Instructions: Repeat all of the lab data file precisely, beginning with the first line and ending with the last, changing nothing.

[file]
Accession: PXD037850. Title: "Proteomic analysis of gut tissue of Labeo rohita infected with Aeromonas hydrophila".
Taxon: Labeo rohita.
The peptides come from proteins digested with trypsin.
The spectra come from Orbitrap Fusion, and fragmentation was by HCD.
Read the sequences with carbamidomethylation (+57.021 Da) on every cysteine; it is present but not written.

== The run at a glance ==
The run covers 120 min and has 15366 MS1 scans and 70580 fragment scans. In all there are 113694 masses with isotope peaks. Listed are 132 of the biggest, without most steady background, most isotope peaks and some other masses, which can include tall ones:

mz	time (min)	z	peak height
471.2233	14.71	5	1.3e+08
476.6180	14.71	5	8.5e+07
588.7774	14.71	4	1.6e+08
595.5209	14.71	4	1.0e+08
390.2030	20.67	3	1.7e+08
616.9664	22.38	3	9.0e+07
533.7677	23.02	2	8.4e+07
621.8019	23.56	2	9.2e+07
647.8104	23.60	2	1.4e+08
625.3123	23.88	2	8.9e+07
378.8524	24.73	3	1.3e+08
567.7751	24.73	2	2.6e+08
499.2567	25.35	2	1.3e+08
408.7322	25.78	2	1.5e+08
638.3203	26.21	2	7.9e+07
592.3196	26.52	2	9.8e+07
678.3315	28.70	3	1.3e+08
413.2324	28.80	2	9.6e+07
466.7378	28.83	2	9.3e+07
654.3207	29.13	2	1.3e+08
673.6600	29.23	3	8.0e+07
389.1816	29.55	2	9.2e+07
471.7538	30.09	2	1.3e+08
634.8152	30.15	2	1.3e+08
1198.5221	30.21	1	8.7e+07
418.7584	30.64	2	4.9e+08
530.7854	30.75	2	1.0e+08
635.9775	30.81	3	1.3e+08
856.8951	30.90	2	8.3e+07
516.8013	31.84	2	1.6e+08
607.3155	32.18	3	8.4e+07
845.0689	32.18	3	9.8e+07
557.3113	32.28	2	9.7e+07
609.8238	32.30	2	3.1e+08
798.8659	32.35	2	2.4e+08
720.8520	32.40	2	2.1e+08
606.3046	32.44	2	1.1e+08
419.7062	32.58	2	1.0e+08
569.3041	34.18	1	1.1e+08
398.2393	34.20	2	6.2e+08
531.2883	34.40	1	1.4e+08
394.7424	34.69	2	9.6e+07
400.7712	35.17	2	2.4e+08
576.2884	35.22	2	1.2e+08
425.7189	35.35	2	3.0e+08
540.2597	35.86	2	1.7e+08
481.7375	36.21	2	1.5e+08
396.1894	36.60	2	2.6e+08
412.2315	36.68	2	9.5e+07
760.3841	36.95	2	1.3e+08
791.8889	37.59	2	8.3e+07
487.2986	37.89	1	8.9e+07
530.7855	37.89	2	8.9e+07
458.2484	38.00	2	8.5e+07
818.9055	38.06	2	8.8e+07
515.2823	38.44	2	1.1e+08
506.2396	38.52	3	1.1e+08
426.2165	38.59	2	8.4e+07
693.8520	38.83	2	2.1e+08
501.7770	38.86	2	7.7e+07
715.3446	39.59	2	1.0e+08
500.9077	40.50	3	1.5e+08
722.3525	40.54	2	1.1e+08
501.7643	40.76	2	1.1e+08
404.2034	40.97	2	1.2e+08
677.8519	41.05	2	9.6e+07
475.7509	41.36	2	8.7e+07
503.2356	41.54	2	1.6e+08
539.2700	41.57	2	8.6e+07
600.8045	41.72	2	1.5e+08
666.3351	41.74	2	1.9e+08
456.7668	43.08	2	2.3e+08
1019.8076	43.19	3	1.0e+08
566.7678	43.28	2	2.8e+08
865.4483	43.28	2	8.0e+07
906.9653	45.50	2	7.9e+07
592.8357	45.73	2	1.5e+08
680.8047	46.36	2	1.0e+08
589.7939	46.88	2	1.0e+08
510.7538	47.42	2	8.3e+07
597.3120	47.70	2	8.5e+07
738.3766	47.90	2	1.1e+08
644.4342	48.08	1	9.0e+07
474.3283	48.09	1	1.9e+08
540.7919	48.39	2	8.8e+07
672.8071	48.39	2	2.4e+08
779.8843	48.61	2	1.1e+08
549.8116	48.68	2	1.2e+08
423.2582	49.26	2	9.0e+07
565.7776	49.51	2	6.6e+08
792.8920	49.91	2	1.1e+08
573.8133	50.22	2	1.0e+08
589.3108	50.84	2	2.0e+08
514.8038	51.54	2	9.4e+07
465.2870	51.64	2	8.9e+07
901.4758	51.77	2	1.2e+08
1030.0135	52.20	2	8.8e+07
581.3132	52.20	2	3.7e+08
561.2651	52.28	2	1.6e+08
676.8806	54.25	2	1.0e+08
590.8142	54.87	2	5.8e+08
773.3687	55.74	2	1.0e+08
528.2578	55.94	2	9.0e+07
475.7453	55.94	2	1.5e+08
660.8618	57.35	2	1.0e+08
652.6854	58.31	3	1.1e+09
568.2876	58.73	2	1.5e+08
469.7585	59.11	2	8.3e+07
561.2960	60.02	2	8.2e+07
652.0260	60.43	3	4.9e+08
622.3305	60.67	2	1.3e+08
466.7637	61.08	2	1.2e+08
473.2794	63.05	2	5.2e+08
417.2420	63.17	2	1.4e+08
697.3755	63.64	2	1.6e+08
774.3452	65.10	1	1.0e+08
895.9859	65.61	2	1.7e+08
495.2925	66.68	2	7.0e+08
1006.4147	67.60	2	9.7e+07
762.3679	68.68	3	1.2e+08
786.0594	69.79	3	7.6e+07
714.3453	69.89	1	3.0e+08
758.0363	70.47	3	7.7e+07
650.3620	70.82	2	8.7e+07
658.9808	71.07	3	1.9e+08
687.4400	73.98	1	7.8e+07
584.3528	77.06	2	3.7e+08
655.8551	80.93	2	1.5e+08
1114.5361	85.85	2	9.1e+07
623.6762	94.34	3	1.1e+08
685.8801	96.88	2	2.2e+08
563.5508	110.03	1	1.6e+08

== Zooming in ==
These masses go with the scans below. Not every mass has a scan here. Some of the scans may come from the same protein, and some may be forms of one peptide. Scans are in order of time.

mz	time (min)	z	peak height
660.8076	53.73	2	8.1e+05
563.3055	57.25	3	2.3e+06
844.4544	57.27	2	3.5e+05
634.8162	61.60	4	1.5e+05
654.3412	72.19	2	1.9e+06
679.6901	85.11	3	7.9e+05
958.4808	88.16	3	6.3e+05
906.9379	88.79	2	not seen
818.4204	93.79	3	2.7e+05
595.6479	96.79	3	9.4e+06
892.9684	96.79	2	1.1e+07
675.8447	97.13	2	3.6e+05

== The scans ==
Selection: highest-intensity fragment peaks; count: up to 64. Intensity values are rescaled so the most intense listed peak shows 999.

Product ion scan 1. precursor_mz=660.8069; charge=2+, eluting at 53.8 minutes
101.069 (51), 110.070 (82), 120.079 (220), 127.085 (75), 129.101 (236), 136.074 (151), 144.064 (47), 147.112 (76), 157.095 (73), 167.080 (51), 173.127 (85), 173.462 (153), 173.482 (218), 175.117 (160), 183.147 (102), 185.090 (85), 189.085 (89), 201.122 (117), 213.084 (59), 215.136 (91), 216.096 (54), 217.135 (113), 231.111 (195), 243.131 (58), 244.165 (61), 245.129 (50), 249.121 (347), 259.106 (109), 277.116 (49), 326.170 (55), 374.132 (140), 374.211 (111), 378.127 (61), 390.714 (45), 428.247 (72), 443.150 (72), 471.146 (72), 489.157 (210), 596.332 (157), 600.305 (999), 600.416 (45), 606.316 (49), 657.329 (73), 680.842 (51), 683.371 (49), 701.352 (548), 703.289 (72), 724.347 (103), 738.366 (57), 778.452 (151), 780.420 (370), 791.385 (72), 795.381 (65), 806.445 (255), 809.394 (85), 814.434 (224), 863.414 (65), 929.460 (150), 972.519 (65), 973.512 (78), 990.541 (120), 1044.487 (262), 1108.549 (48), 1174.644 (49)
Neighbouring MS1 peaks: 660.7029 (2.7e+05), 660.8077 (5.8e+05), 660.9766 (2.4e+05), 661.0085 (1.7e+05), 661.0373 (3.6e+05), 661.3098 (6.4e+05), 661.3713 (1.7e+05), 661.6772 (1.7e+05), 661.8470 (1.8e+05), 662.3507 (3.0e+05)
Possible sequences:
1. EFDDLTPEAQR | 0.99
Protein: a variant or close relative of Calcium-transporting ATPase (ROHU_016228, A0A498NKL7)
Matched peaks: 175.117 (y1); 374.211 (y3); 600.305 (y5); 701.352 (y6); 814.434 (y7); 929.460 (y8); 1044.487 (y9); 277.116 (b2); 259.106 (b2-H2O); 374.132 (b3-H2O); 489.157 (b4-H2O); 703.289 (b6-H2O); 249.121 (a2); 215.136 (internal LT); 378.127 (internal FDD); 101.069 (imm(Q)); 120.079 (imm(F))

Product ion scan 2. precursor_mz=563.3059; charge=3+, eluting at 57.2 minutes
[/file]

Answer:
Accession: PXD037850. Title: "Proteomic analysis of gut tissue of Labeo rohita infected with Aeromonas hydrophila".
Taxon: Labeo rohita.
The peptides come from proteins digested with trypsin.
The spectra come from Orbitrap Fusion, and fragmentation was by HCD.
Read the sequences with carbamidomethylation (+57.021 Da) on every cysteine; it is present but not written.

== The run at a glance ==
The run covers 120 min and has 15366 MS1 scans and 70580 fragment scans. In all there are 113694 masses with isotope peaks. Listed are 132 of the biggest, without most steady background, most isotope peaks and some other masses, which can include tall ones:

mz	time (min)	z	peak height
471.2233	14.71	5	1.3e+08
476.6180	14.71	5	8.5e+07
588.7774	14.71	4	1.6e+08
595.5209	14.71	4	1.0e+08
390.2030	20.67	3	1.7e+08
616.9664	22.38	3	9.0e+07
533.7677	23.02	2	8.4e+07
621.8019	23.56	2	9.2e+07
647.8104	23.60	2	1.4e+08
625.3123	23.88	2	8.9e+07
378.8524	24.73	3	1.3e+08
567.7751	24.73	2	2.6e+08
499.2567	25.35	2	1.3e+08
408.7322	25.78	2	1.5e+08
638.3203	26.21	2	7.9e+07
592.3196	26.52	2	9.8e+07
678.3315	28.70	3	1.3e+08
413.2324	28.80	2	9.6e+07
466.7378	28.83	2	9.3e+07
654.3207	29.13	2	1.3e+08
673.6600	29.23	3	8.0e+07
389.1816	29.55	2	9.2e+07
471.7538	30.09	2	1.3e+08
634.8152	30.15	2	1.3e+08
1198.5221	30.21	1	8.7e+07
418.7584	30.64	2	4.9e+08
530.7854	30.75	2	1.0e+08
635.9775	30.81	3	1.3e+08
856.8951	30.90	2	8.3e+07
516.8013	31.84	2	1.6e+08
607.3155	32.18	3	8.4e+07
845.0689	32.18	3	9.8e+07
557.3113	32.28	2	9.7e+07
609.8238	32.30	2	3.1e+08
798.8659	32.35	2	2.4e+08
720.8520	32.40	2	2.1e+08
606.3046	32.44	2	1.1e+08
419.7062	32.58	2	1.0e+08
569.3041	34.18	1	1.1e+08
398.2393	34.20	2	6.2e+08
531.2883	34.40	1	1.4e+08
394.7424	34.69	2	9.6e+07
400.7712	35.17	2	2.4e+08
576.2884	35.22	2	1.2e+08
425.7189	35.35	2	3.0e+08
540.2597	35.86	2	1.7e+08
481.7375	36.21	2	1.5e+08
396.1894	36.60	2	2.6e+08
412.2315	36.68	2	9.5e+07
760.3841	36.95	2	1.3e+08
791.8889	37.59	2	8.3e+07
487.2986	37.89	1	8.9e+07
530.7855	37.89	2	8.9e+07
458.2484	38.00	2	8.5e+07
818.9055	38.06	2	8.8e+07
515.2823	38.44	2	1.1e+08
506.2396	38.52	3	1.1e+08
426.2165	38.59	2	8.4e+07
693.8520	38.83	2	2.1e+08
501.7770	38.86	2	7.7e+07
715.3446	39.59	2	1.0e+08
500.9077	40.50	3	1.5e+08
722.3525	40.54	2	1.1e+08
501.7643	40.76	2	1.1e+08
404.2034	40.97	2	1.2e+08
677.8519	41.05	2	9.6e+07
475.7509	41.36	2	8.7e+07
503.2356	41.54	2	1.6e+08
539.2700	41.57	2	8.6e+07
600.8045	41.72	2	1.5e+08
666.3351	41.74	2	1.9e+08
456.7668	43.08	2	2.3e+08
1019.8076	43.19	3	1.0e+08
566.7678	43.28	2	2.8e+08
865.4483	43.28	2	8.0e+07
906.9653	45.50	2	7.9e+07
592.8357	45.73	2	1.5e+08
680.8047	46.36	2	1.0e+08
589.7939	46.88	2	1.0e+08
510.7538	47.42	2	8.3e+07
597.3120	47.70	2	8.5e+07
738.3766	47.90	2	1.1e+08
644.4342	48.08	1	9.0e+07
474.3283	48.09	1	1.9e+08
540.7919	48.39	2	8.8e+07
672.8071	48.39	2	2.4e+08
779.8843	48.61	2	1.1e+08
549.8116	48.68	2	1.2e+08
423.2582	49.26	2	9.0e+07
565.7776	49.51	2	6.6e+08
792.8920	49.91	2	1.1e+08
573.8133	50.22	2	1.0e+08
589.3108	50.84	2	2.0e+08
514.8038	51.54	2	9.4e+07
465.2870	51.64	2	8.9e+07
901.4758	51.77	2	1.2e+08
1030.0135	52.20	2	8.8e+07
581.3132	52.20	2	3.7e+08
561.2651	52.28	2	1.6e+08
676.8806	54.25	2	1.0e+08
590.8142	54.87	2	5.8e+08
773.3687	55.74	2	1.0e+08
528.2578	55.94	2	9.0e+07
475.7453	55.94	2	1.5e+08
660.8618	57.35	2	1.0e+08
652.6854	58.31	3	1.1e+09
568.2876	58.73	2	1.5e+08
469.7585	59.11	2	8.3e+07
561.2960	60.02	2	8.2e+07
652.0260	60.43	3	4.9e+08
622.3305	60.67	2	1.3e+08
466.7637	61.08	2	1.2e+08
473.2794	63.05	2	5.2e+08
417.2420	63.17	2	1.4e+08
697.3755	63.64	2	1.6e+08
774.3452	65.10	1	1.0e+08
895.9859	65.61	2	1.7e+08
495.2925	66.68	2	7.0e+08
1006.4147	67.60	2	9.7e+07
762.3679	68.68	3	1.2e+08
786.0594	69.79	3	7.6e+07
714.3453	69.89	1	3.0e+08
758.0363	70.47	3	7.7e+07
650.3620	70.82	2	8.7e+07
658.9808	71.07	3	1.9e+08
687.4400	73.98	1	7.8e+07
584.3528	77.06	2	3.7e+08
655.8551	80.93	2	1.5e+08
1114.5361	85.85	2	9.1e+07
623.6762	94.34	3	1.1e+08
685.8801	96.88	2	2.2e+08
563.5508	110.03	1	1.6e+08

== Zooming in ==
These masses go with the scans below. Not every mass has a scan here. Some of the scans may come from the same protein, and some may be forms of one peptide. Scans are in order of time.

mz	time (min)	z	peak height
660.8076	53.73	2	8.1e+05
563.3055	57.25	3	2.3e+06
844.4544	57.27	2	3.5e+05
634.8162	61.60	4	1.5e+05
654.3412	72.19	2	1.9e+06
679.6901	85.11	3	7.9e+05
958.4808	88.16	3	6.3e+05
906.9379	88.79	2	not seen
818.4204	93.79	3	2.7e+05
595.6479	96.79	3	9.4e+06
892.9684	96.79	2	1.1e+07
675.8447	97.13	2	3.6e+05

== The scans ==
Selection: highest-intensity fragment peaks; count: up to 64. Intensity values are rescaled so the most intense listed peak shows 999.

Product ion scan 1. precursor_mz=660.8069; charge=2+, eluting at 53.8 minutes
101.069 (51), 110.070 (82), 120.079 (220), 127.085 (75), 129.101 (236), 136.074 (151), 144.064 (47), 147.112 (76), 157.095 (73), 167.080 (51), 173.127 (85), 173.462 (153), 173.482 (218), 175.117 (160), 183.147 (102), 185.090 (85), 189.085 (89), 201.122 (117), 213.084 (59), 215.136 (91), 216.096 (54), 217.135 (113), 231.111 (195), 243.131 (58), 244.165 (61), 245.129 (50), 249.121 (347), 259.106 (109), 277.116 (49), 326.170 (55), 374.132 (140), 374.211 (111), 378.127 (61), 390.714 (45), 428.247 (72), 443.150 (72), 471.146 (72), 489.157 (210), 596.332 (157), 600.305 (999), 600.416 (45), 606.316 (49), 657.329 (73), 680.842 (51), 683.371 (49), 701.352 (548), 703.289 (72), 724.347 (103), 738.366 (57), 778.452 (151), 780.420 (370), 791.385 (72), 795.381 (65), 806.445 (255), 809.394 (85), 814.434 (224), 863.414 (65), 929.460 (150), 972.519 (65), 973.512 (78), 990.541 (120), 1044.487 (262), 1108.549 (48), 1174.644 (49)
Neighbouring MS1 peaks: 660.7029 (2.7e+05), 660.8077 (5.8e+05), 660.9766 (2.4e+05), 661.0085 (1.7e+05), 661.0373 (3.6e+05), 661.3098 (6.4e+05), 661.3713 (1.7e+05), 661.6772 (1.7e+05), 661.8470 (1.8e+05), 662.3507 (3.0e+05)
Possible sequences:
1. EFDDLTPEAQR | 0.99
Protein: a variant or close relative of Calcium-transporting ATPase (ROHU_016228, A0A498NKL7)
Matched peaks: 175.117 (y1); 374.211 (y3); 600.305 (y5); 701.352 (y6); 814.434 (y7); 929.460 (y8); 1044.487 (y9); 277.116 (b2); 259.106 (b2-H2O); 374.132 (b3-H2O); 489.157 (b4-H2O); 703.289 (b6-H2O); 249.121 (a2); 215.136 (internal LT); 378.127 (internal FDD); 101.069 (imm(Q)); 120.079 (imm(F))

Product ion scan 2. precursor_mz=563.3059; charge=3+, eluting at 57.2 minutes